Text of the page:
retail news in context, analysis with attitude

In a piece yesterday about the burgeoning competition between Starbucks and Dunkin' Donuts, we complimented the latter's new lattes and said we'd probably choose between the two based on which one is closer at the moment of desire.

To which one MNB user responded:

I disagree. I may be in the minority, but I will go out of my way to find a Starbucks. In fact I walked several blocks with my 2-month-old daughter (she was very bundled up) the other day in Chicago in February to get my Starbucks cup of coffee. Many people I know swear by Dunkin Donuts coffee, which I'll drink if absolutely necessary. (Nothing else around) However, I will only buy a small because I cannot stand to drink coffee out of a Styrofoam cup. And maybe that paper cup with the Starbucks logo is a necessity as well. They have done a tremendous job building equity in the Starbucks brand. My diversion of several blocks the other day is a perfect example of that.

Another member of the MNB community wrote:

I’ll make my decision based upon the fact that I can resist Starbucks pastries, but a donut....ummm, donut.... will make me want more than my coffee.

For me, Starbucks is my choice, until they co-brand with Krispy Kreme.


And another member of the MNB community wrote:

I believe that coffee drinkers stay loyal to the one they like. Here in Buffalo, you do not find too many Dunkin' Donuts, due to the fact that we here have a love affair with Tim Hortons. I will go out of my way (as will many others that I know) to get to a Tim Horton's opposed to a Dunkin' Donuts. Not that their coffee is not good, but the flavor profile on the Horton's coffee is unique enough to drive (or walk the extra mile). Same thing with Starbucks - we have a local coffee shop around here with a few locations in the more eclectic sections of the city, a few years ago Starbucks announced they would be opening across the street. Many people were up in arms, saying that "Big Bad Starbucks" was coming in to put the little local guy out of business. Well, it is a few years later and the local guy is going just as strong, if not better and Starbucks has a steady flow as well - what it REALLY comes down to is the COFFEE (in my opinion at least).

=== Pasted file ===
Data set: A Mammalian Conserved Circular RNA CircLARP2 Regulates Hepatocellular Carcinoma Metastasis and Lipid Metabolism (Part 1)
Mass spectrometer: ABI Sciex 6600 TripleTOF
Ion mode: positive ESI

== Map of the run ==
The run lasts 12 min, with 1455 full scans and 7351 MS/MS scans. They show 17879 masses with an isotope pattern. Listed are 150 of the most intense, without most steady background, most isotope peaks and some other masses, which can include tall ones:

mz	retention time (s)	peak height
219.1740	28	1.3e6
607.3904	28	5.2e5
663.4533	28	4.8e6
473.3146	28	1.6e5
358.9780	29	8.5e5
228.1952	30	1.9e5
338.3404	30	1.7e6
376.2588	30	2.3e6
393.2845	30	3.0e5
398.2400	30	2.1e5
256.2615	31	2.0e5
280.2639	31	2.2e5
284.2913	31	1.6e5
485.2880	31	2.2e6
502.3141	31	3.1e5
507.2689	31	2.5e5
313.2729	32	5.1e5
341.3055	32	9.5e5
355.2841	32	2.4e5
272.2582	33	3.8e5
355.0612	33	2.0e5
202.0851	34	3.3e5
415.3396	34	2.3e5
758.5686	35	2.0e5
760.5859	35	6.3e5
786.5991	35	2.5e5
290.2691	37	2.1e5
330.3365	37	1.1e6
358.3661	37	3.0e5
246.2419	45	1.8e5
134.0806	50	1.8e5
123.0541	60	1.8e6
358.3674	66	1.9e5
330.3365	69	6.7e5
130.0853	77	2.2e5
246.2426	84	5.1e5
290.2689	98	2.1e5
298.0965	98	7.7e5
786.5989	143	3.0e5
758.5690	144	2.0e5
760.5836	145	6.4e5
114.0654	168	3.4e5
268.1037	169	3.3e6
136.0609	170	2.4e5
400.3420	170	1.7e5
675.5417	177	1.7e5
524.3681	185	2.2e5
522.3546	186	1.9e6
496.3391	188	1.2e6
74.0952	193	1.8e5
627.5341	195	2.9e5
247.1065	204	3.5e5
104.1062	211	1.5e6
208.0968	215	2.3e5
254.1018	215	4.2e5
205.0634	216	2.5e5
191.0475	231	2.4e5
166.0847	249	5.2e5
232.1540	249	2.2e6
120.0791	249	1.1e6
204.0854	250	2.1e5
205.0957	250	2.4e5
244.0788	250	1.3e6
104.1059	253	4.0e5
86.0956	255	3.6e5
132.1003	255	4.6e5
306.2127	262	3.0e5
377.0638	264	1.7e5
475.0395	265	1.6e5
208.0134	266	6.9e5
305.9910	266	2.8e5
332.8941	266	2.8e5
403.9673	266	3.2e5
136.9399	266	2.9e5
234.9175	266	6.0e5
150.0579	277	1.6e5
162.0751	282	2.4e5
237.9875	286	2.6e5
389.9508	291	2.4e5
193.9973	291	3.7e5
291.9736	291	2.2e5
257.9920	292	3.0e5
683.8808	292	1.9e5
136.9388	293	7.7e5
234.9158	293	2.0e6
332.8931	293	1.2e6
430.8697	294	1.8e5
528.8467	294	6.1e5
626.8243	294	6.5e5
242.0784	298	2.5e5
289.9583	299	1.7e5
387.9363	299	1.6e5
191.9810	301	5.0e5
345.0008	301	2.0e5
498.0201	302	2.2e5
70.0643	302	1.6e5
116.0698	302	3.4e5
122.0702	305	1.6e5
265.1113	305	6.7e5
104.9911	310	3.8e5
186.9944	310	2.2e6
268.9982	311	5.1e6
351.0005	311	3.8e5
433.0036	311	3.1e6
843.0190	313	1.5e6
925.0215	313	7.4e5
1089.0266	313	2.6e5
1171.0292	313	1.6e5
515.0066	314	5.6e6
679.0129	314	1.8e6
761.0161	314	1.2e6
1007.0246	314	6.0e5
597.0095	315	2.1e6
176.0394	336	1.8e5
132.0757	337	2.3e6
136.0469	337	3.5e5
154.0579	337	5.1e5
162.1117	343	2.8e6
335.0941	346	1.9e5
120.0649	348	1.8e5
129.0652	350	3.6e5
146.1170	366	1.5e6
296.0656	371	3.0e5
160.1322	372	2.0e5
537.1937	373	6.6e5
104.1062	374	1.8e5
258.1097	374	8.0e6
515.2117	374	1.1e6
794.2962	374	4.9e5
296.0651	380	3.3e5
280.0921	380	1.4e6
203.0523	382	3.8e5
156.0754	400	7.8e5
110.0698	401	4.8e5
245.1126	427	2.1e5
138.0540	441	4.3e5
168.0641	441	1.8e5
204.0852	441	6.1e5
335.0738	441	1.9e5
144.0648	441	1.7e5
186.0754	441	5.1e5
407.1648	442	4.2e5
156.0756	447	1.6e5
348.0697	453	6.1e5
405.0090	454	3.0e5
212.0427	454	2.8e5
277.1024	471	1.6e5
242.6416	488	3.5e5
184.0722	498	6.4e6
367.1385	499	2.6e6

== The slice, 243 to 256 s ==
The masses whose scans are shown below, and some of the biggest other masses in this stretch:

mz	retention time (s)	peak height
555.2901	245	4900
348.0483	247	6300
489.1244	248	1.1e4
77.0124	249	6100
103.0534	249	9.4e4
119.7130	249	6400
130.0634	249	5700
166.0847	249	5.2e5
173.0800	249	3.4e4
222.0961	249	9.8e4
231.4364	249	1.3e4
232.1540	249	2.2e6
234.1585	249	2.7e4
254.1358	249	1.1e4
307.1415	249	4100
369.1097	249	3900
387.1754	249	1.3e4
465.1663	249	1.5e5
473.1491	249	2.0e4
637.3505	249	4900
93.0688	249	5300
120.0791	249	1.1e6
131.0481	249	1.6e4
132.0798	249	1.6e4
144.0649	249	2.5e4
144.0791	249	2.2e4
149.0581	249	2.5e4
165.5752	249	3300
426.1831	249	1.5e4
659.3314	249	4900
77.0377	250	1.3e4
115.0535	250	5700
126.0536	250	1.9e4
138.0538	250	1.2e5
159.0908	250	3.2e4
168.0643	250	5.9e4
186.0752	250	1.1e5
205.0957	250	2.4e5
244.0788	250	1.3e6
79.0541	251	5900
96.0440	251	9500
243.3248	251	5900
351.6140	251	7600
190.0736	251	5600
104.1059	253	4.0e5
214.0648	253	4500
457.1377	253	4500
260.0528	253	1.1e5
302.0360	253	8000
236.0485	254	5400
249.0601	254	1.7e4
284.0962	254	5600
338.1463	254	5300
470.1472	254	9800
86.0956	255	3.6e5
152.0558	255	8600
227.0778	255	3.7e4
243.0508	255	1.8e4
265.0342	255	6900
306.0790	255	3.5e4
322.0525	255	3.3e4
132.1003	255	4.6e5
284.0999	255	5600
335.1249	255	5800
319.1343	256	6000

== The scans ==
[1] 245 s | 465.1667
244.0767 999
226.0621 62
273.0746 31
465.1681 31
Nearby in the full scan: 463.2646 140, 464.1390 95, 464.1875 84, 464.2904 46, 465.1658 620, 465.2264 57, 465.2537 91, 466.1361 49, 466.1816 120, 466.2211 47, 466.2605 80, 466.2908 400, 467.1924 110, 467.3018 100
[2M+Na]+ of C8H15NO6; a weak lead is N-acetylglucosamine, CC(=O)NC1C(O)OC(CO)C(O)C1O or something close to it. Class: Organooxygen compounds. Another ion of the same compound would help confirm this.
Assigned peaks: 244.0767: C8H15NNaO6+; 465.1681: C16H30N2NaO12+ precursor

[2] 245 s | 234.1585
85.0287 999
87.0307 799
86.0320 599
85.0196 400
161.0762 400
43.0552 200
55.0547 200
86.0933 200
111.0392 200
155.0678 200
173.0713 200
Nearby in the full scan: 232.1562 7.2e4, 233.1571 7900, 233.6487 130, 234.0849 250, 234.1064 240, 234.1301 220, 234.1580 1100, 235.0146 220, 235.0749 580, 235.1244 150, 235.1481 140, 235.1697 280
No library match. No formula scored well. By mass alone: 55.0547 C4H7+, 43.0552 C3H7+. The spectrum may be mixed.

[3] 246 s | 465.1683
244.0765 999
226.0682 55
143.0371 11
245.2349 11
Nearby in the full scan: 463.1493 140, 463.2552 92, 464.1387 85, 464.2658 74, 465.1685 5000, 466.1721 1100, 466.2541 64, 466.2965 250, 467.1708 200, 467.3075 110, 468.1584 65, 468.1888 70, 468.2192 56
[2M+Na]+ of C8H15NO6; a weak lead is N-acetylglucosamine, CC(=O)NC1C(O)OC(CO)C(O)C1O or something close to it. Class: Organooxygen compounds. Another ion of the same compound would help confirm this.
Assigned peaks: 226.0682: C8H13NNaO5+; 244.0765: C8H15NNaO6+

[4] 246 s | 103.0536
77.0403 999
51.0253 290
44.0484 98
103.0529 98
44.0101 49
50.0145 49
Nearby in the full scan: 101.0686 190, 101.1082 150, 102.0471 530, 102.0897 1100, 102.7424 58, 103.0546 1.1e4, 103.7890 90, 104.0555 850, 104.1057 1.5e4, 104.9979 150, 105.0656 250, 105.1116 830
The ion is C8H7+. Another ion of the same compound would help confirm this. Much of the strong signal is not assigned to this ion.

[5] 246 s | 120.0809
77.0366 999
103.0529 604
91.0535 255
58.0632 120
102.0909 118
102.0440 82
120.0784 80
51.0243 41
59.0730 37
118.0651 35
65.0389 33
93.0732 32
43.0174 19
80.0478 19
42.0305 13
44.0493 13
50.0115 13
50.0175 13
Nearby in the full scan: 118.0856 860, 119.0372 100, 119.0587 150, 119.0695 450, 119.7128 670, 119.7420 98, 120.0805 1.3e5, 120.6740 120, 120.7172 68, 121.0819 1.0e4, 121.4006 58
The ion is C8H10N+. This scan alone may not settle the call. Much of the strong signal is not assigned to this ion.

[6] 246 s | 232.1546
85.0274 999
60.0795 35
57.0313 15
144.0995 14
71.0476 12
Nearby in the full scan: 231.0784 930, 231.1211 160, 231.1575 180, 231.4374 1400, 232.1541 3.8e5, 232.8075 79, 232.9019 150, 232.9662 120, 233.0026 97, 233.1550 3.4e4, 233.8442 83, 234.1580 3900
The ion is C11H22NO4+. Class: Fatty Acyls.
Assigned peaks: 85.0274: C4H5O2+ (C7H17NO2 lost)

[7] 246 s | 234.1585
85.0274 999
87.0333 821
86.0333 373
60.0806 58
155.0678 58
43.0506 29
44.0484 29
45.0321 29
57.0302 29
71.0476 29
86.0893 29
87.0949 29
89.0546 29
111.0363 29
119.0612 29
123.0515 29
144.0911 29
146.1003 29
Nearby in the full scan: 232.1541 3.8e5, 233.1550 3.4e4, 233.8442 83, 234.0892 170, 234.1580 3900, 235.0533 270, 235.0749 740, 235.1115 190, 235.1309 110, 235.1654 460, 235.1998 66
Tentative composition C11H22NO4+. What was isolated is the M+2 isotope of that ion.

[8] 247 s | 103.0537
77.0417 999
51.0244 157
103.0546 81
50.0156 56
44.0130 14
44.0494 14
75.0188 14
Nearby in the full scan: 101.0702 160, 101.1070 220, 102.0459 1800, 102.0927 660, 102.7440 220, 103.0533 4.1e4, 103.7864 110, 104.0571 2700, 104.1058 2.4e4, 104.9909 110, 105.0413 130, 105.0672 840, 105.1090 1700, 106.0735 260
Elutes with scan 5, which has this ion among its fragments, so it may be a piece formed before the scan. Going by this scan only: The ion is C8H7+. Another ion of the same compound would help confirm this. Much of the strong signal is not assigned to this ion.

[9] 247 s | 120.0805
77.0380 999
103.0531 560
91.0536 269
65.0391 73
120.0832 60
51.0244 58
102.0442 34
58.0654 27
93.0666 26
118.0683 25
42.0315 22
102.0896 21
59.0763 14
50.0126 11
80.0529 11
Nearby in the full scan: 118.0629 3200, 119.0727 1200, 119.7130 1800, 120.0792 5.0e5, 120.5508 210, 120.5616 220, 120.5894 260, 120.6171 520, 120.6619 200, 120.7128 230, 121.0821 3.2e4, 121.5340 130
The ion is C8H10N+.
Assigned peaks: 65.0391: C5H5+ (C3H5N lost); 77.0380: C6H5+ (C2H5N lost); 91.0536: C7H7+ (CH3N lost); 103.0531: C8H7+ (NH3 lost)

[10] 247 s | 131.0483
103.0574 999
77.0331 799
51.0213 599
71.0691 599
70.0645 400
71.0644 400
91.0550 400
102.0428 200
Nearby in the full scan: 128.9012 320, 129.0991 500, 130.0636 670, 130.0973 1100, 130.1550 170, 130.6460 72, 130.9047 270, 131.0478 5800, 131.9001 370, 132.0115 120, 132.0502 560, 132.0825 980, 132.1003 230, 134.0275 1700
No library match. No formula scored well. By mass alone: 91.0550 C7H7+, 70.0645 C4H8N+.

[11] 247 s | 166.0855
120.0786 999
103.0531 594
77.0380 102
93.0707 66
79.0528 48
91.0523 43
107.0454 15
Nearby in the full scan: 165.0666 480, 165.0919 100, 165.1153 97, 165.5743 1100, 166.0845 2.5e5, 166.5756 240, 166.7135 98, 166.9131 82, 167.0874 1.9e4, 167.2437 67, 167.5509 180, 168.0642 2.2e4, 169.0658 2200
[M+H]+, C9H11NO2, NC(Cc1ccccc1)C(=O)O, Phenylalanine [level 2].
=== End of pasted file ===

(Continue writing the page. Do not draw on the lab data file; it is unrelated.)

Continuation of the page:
In a story yesterday about the end of the mad cow probe by the federal government, we quoted Ron De Haven, USDA's chief veterinarian, as saying: "Our investigation is now complete. We feel very confident the remaining animals, the ones we have not been able to positively identify, represent little risk."

This prompted some responses.

One MNB user wrote:

That has to be the most insanely illogical statement ever made by a public official. I'm glad Ron DeHaven is feeling confident. As for me, I'm no longer eating beef!

MNB user Denise Remark remarked:

I've never seen a cow with it's head in the sand...oh wait, that's a USDA representative!

Another MNB user wrote:

How is it unscientific to test all cows for BSE? Wouldn't it be more unscientific, leaving it up to guess work (much like the remaining cows they haven't found, but consider no threat) to NOT test them all?

If another country is already doing it, why can't we? Oh right, we don't have any money to implement such an unscientific safe guard. How much has the beef industry spent on advertising to convince the consumer their product is safe, while not doing a whole lot to insure that it is? And I wonder how much campaign money our administration is getting from the Cattlemen's Association and the like?

I find it hard to eat beef now, not out of fear of getting BSE, but out of disgust for the practices and efforts being made to keep our food supply safe.


And yet another MNB user chimed in:

For a moment, when I first glanced at the article, I thought the quote was from "Ron De Haven, USDA's chief vegetarian". That's about the only way you could feel confident that the nation's beef supply posed no danger.




Finally, in response to Eddie Basha's characterization of Wal-Mart's march on domination as an "economic holocaust," and some people's feelings that this is inappropriate rhetoric, another MNB user wrote:

You don't have to publish this if you don't want to, but I just wanted you to know Glenn Cantor is not the only one who was offended and angered by the reference used by Ed Basha. It shows a complete insensitivity and lack of understanding on his part. One thing I could tell you is that if I lived in that market I would consider not shopping at his stores. Unfortunately he is not the first person who does not understand why Nazi references are inappropriate, and won't be the last.
KC's View: